Jusepe de Ribera

1591-1652 Spanish Jusepe de Ribera Galleries Jusepe de Ribera (January 12, 1591 - 1652) was a Spanish Tenebrist painter and printmaker, also known as Jos?? de Ribera in Spanish and as Giuseppe Ribera in Italian. He was also called by his contemporaries and early writers Lo Spagnoletto, or "the Little Spaniard". Ribera was a leading painter of the Spanish school, although his mature work was all done in Italy. In his earlier style, founded sometimes on Caravaggio and sometimes on the wholly diverse method of Correggio, the study of Spanish and Venetian masters can be traced. Along with his massive and predominating shadows, he retained from first to last a great strength in local coloring. His forms, though ordinary and sometimes coarse, are correct; the impression of his works gloomy and startling. He delighted in subjects of horror. In the early 1630s his style changed away from strong contrasts of dark and light to a more diffused and golden lighting. Salvator Rosa and Luca Giordano were his most distinguished followers, who may have been his pupils; others were also Giovanni Do, Enrico Fiammingo, Michelangelo Fracanzani, and Aniello Falcone, who was the first considerable painter of battle-pieces. Among Ribera's principal works could be named "St Januarius Emerging from the Furnace" in the cathedral of Naples; the "Descent from the Cross" in the Certosa, Naples, the "Adoration of the Shepherds" (a late work, 1650), now in the Louvre; the "Martyrdom of St Bartholomew" in the Prado; and the "Pieta" in the sacristy of San Martino, Naples. His mythologic subjects are often as violent as his martyrdoms: for example, "Apollo and Marsyas", with versions in Brussels and Naples, or the "Tityus" in the Prado . The Prado and Louvre contain numbers of his paintings; the National Gallery, London, three. He executed several fine male portraits and a self-portrait. He was an important etcher, the most significant Spanish printmaker before Goya, producing about forty prints, nearly all in the 1620s.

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Jusepe de Ribera St.Onufri oil painting


St.Onufri
Painting ID::  3559
Artist: Jusepe de Ribera
Painting: St.Onufri
Introduction: 1637 The Hermitage, St.Petersburg
   
   
     

Jusepe de Ribera Saint Paul the Hermit oil painting


Saint Paul the Hermit
Painting ID::  3560
Artist: Jusepe de Ribera
Painting: Saint Paul the Hermit
Introduction: 1640 Museo del Prado, Madrid
   
   
     

Jusepe de Ribera The Flaying of Marsyas oil painting


The Flaying of Marsyas
Painting ID::  3561
Artist: Jusepe de Ribera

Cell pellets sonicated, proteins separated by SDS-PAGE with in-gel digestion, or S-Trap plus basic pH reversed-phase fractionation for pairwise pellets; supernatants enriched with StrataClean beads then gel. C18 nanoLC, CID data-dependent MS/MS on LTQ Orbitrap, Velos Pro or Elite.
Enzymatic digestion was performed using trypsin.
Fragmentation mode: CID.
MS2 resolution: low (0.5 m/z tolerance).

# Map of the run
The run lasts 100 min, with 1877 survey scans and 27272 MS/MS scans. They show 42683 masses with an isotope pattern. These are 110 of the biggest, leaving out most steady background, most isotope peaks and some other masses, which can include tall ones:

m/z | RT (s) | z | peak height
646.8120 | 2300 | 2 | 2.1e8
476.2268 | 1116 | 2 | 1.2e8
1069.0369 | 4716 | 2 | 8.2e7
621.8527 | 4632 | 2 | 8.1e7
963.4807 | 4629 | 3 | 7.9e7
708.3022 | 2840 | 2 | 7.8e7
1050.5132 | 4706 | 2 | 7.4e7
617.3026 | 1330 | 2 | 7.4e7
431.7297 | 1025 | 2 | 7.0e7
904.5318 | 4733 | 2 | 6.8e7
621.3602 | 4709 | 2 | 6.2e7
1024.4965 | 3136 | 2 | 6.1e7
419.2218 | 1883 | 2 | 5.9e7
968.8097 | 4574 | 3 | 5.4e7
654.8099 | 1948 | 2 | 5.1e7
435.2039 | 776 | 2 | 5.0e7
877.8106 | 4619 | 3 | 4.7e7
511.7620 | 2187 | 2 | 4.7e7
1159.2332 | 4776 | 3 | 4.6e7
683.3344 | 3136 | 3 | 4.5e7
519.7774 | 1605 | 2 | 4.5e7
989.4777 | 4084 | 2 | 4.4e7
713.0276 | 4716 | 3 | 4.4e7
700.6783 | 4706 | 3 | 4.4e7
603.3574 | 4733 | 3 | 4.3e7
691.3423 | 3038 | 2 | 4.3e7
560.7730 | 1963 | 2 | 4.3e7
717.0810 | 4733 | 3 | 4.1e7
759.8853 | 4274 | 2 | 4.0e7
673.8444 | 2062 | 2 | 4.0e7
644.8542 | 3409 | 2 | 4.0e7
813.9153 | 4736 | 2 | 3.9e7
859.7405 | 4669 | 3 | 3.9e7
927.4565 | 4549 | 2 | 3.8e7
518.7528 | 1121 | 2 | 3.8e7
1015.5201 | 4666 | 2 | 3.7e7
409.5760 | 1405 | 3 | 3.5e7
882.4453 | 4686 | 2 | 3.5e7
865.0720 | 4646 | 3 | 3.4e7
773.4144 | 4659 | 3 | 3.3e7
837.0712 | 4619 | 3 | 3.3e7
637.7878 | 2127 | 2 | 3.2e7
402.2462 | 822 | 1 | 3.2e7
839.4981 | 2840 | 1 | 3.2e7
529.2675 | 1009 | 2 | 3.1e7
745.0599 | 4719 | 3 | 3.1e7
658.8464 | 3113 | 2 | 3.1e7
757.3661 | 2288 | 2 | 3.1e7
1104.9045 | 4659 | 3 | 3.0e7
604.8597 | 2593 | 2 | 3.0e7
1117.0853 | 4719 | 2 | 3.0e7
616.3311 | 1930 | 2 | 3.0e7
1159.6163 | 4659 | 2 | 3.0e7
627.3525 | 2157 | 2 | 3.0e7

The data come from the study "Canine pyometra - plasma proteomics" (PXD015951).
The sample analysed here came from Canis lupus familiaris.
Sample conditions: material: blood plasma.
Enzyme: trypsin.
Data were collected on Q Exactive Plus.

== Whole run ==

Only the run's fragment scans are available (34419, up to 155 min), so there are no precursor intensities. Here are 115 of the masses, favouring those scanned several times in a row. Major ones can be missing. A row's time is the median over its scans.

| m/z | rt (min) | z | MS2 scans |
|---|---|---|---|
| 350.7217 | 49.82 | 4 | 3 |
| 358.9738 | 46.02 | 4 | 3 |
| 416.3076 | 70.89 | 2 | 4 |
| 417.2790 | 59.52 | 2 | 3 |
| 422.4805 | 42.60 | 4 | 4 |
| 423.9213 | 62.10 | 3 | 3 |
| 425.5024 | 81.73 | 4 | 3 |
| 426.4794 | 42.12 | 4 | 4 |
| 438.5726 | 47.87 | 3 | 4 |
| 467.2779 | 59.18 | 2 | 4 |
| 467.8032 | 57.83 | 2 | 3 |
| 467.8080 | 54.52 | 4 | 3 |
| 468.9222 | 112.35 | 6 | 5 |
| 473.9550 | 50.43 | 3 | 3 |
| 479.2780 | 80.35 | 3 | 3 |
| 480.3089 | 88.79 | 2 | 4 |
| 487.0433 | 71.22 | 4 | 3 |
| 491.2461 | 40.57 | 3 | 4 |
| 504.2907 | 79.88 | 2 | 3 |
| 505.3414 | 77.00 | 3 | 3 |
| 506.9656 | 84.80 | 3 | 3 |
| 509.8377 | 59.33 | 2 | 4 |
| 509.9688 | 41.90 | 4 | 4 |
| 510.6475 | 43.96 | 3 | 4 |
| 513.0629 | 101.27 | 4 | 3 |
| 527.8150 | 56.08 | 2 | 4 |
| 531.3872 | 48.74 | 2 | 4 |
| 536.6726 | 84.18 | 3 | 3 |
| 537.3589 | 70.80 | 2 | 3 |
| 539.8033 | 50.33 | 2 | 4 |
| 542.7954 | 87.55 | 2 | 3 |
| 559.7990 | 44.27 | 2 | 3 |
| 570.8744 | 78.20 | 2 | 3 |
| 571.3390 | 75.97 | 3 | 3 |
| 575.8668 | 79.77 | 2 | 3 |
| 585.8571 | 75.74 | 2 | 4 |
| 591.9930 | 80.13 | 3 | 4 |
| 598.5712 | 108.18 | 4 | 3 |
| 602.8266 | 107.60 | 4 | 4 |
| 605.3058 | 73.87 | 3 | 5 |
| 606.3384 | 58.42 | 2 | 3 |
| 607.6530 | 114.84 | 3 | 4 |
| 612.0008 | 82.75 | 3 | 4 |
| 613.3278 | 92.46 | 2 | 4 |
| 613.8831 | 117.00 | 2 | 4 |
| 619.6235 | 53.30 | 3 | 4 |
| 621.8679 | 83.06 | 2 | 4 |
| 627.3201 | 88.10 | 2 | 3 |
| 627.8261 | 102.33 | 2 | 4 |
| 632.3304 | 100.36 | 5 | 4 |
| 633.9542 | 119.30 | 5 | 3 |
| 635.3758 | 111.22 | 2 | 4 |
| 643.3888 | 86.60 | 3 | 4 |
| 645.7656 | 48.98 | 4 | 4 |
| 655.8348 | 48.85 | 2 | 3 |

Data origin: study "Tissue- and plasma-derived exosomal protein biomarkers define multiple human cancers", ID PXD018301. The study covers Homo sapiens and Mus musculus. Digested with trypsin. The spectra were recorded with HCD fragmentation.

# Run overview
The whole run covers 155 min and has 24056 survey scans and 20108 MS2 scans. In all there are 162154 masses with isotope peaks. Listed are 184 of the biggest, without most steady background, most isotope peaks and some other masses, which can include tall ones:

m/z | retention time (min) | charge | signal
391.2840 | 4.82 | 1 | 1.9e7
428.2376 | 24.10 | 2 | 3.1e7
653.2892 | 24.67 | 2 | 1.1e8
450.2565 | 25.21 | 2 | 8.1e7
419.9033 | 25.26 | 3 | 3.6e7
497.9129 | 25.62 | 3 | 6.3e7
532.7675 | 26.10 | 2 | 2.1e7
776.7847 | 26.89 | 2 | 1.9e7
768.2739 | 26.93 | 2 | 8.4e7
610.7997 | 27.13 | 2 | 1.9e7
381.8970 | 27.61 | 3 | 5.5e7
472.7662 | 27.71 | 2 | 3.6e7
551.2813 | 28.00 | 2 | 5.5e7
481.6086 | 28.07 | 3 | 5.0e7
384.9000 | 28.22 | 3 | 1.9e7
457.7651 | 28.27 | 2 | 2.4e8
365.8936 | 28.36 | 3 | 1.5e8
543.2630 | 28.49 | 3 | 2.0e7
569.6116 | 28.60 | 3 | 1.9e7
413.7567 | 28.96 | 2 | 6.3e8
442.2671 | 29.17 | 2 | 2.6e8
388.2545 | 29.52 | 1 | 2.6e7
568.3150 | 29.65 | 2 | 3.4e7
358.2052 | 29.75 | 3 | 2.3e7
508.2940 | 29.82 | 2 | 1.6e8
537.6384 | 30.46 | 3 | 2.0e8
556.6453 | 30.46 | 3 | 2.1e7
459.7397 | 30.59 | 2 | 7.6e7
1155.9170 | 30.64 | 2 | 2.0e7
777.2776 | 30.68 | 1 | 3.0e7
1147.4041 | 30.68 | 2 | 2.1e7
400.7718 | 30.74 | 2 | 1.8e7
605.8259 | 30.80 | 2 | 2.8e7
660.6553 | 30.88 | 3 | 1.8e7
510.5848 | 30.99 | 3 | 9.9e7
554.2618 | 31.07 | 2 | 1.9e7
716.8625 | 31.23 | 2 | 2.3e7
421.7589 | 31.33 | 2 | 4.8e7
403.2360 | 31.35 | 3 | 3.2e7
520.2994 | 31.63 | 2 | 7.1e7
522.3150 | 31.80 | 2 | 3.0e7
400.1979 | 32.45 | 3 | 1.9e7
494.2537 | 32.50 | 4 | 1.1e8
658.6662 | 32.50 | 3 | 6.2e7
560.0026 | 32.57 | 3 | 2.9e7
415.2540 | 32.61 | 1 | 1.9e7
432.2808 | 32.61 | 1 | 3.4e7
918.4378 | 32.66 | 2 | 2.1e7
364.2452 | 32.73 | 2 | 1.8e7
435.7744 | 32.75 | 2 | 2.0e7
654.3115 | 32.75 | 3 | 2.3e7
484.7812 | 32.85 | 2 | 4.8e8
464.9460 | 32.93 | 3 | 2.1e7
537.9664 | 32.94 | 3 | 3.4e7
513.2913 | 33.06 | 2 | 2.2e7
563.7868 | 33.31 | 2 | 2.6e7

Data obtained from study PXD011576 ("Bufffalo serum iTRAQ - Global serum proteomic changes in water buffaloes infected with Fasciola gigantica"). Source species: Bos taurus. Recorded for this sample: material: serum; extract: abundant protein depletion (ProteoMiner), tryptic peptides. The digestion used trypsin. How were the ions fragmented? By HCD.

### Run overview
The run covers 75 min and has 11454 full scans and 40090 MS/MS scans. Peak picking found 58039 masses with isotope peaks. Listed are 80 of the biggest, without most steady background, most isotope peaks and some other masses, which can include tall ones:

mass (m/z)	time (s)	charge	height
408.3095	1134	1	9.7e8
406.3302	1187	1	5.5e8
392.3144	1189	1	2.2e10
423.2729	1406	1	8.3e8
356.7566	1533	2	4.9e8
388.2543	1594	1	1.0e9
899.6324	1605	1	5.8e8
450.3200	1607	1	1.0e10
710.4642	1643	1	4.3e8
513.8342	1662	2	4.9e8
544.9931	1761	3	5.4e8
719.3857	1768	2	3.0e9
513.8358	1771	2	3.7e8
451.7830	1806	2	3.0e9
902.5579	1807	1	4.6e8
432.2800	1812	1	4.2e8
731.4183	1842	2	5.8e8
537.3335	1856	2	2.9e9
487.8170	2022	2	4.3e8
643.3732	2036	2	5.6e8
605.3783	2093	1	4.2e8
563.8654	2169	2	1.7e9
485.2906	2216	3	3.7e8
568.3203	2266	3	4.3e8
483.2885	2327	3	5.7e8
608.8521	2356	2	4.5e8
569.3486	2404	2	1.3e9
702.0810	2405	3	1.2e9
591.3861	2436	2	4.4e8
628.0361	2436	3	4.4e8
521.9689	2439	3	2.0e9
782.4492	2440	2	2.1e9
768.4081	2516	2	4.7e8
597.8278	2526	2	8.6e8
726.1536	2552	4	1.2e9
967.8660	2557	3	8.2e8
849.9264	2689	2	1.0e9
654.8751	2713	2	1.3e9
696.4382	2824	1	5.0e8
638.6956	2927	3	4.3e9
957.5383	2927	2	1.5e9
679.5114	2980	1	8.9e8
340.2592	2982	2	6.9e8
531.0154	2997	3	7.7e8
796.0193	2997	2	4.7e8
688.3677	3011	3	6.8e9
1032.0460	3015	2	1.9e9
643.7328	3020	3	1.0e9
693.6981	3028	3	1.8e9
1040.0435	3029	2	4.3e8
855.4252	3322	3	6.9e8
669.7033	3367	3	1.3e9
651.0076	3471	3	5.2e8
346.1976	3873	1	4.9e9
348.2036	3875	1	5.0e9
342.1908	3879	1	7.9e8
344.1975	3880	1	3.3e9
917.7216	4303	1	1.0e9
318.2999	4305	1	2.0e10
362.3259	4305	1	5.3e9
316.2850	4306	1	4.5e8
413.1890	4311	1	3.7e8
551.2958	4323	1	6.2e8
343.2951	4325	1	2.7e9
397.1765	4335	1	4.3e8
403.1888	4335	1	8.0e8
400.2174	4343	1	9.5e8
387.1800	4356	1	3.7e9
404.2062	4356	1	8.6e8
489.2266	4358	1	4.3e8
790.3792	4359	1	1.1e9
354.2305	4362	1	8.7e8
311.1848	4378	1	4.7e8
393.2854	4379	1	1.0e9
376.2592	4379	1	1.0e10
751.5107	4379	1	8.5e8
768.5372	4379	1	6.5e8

Painting: The Flaying of Marsyas
Introduction: Musee Royaux des Beaux Arts du Belgique, Brussels
   
   
     

Jusepe de Ribera The Holy Family with Saints Anne Catherine of Alexandria oil painting


The Holy Family with Saints Anne Catherine of Alexandria
Painting ID::  3562
Artist: Jusepe de Ribera
Painting: The Holy Family with Saints Anne Catherine of Alexandria
Introduction: Metropolitan Museum of Art, New York
   
   
     

Jusepe de Ribera St Paul the Hermit (mk05) oil painting


St Paul the Hermit (mk05)
Painting ID::  20572
Artist: Jusepe de Ribera
Painting: St Paul the Hermit (mk05)
Introduction: Canvas 77 1/2 x 60 1/4''(197 x 153 cm)Acquired in 1875
   
   
     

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     1591-1652 Spanish Jusepe de Ribera Galleries Jusepe de Ribera (January 12, 1591 - 1652) was a Spanish Tenebrist painter and printmaker, also known as Jos?? de Ribera in Spanish and as Giuseppe Ribera in Italian. He was also called by his contemporaries and early writers Lo Spagnoletto, or "the Little Spaniard". Ribera was a leading painter of the Spanish school, although his mature work was all done in Italy. In his earlier style, founded sometimes on Caravaggio and sometimes on the wholly diverse method of Correggio, the study of Spanish and Venetian masters can be traced. Along with his massive and predominating shadows, he retained from first to last a great strength in local coloring. His forms, though ordinary and sometimes coarse, are correct; the impression of his works gloomy and startling. He delighted in subjects of horror. In the early 1630s his style changed away from strong contrasts of dark and light to a more diffused and golden lighting. Salvator Rosa and Luca Giordano were his most distinguished followers, who may have been his pupils; others were also Giovanni Do, Enrico Fiammingo, Michelangelo Fracanzani, and Aniello Falcone, who was the first considerable painter of battle-pieces. Among Ribera's principal works could be named "St Januarius Emerging from the Furnace" in the cathedral of Naples; the "Descent from the Cross" in the Certosa, Naples, the "Adoration of the Shepherds" (a late work, 1650), now in the Louvre; the "Martyrdom of St Bartholomew" in the Prado; and the "Pieta" in the sacristy of San Martino, Naples. His mythologic subjects are often as violent as his martyrdoms: for example, "Apollo and Marsyas", with versions in Brussels and Naples, or the "Tityus" in the Prado . The Prado and Louvre contain numbers of his paintings; the National Gallery, London, three. He executed several fine male portraits and a self-portrait. He was an important etcher, the most significant Spanish printmaker before Goya, producing about forty prints, nearly all in the 1620s.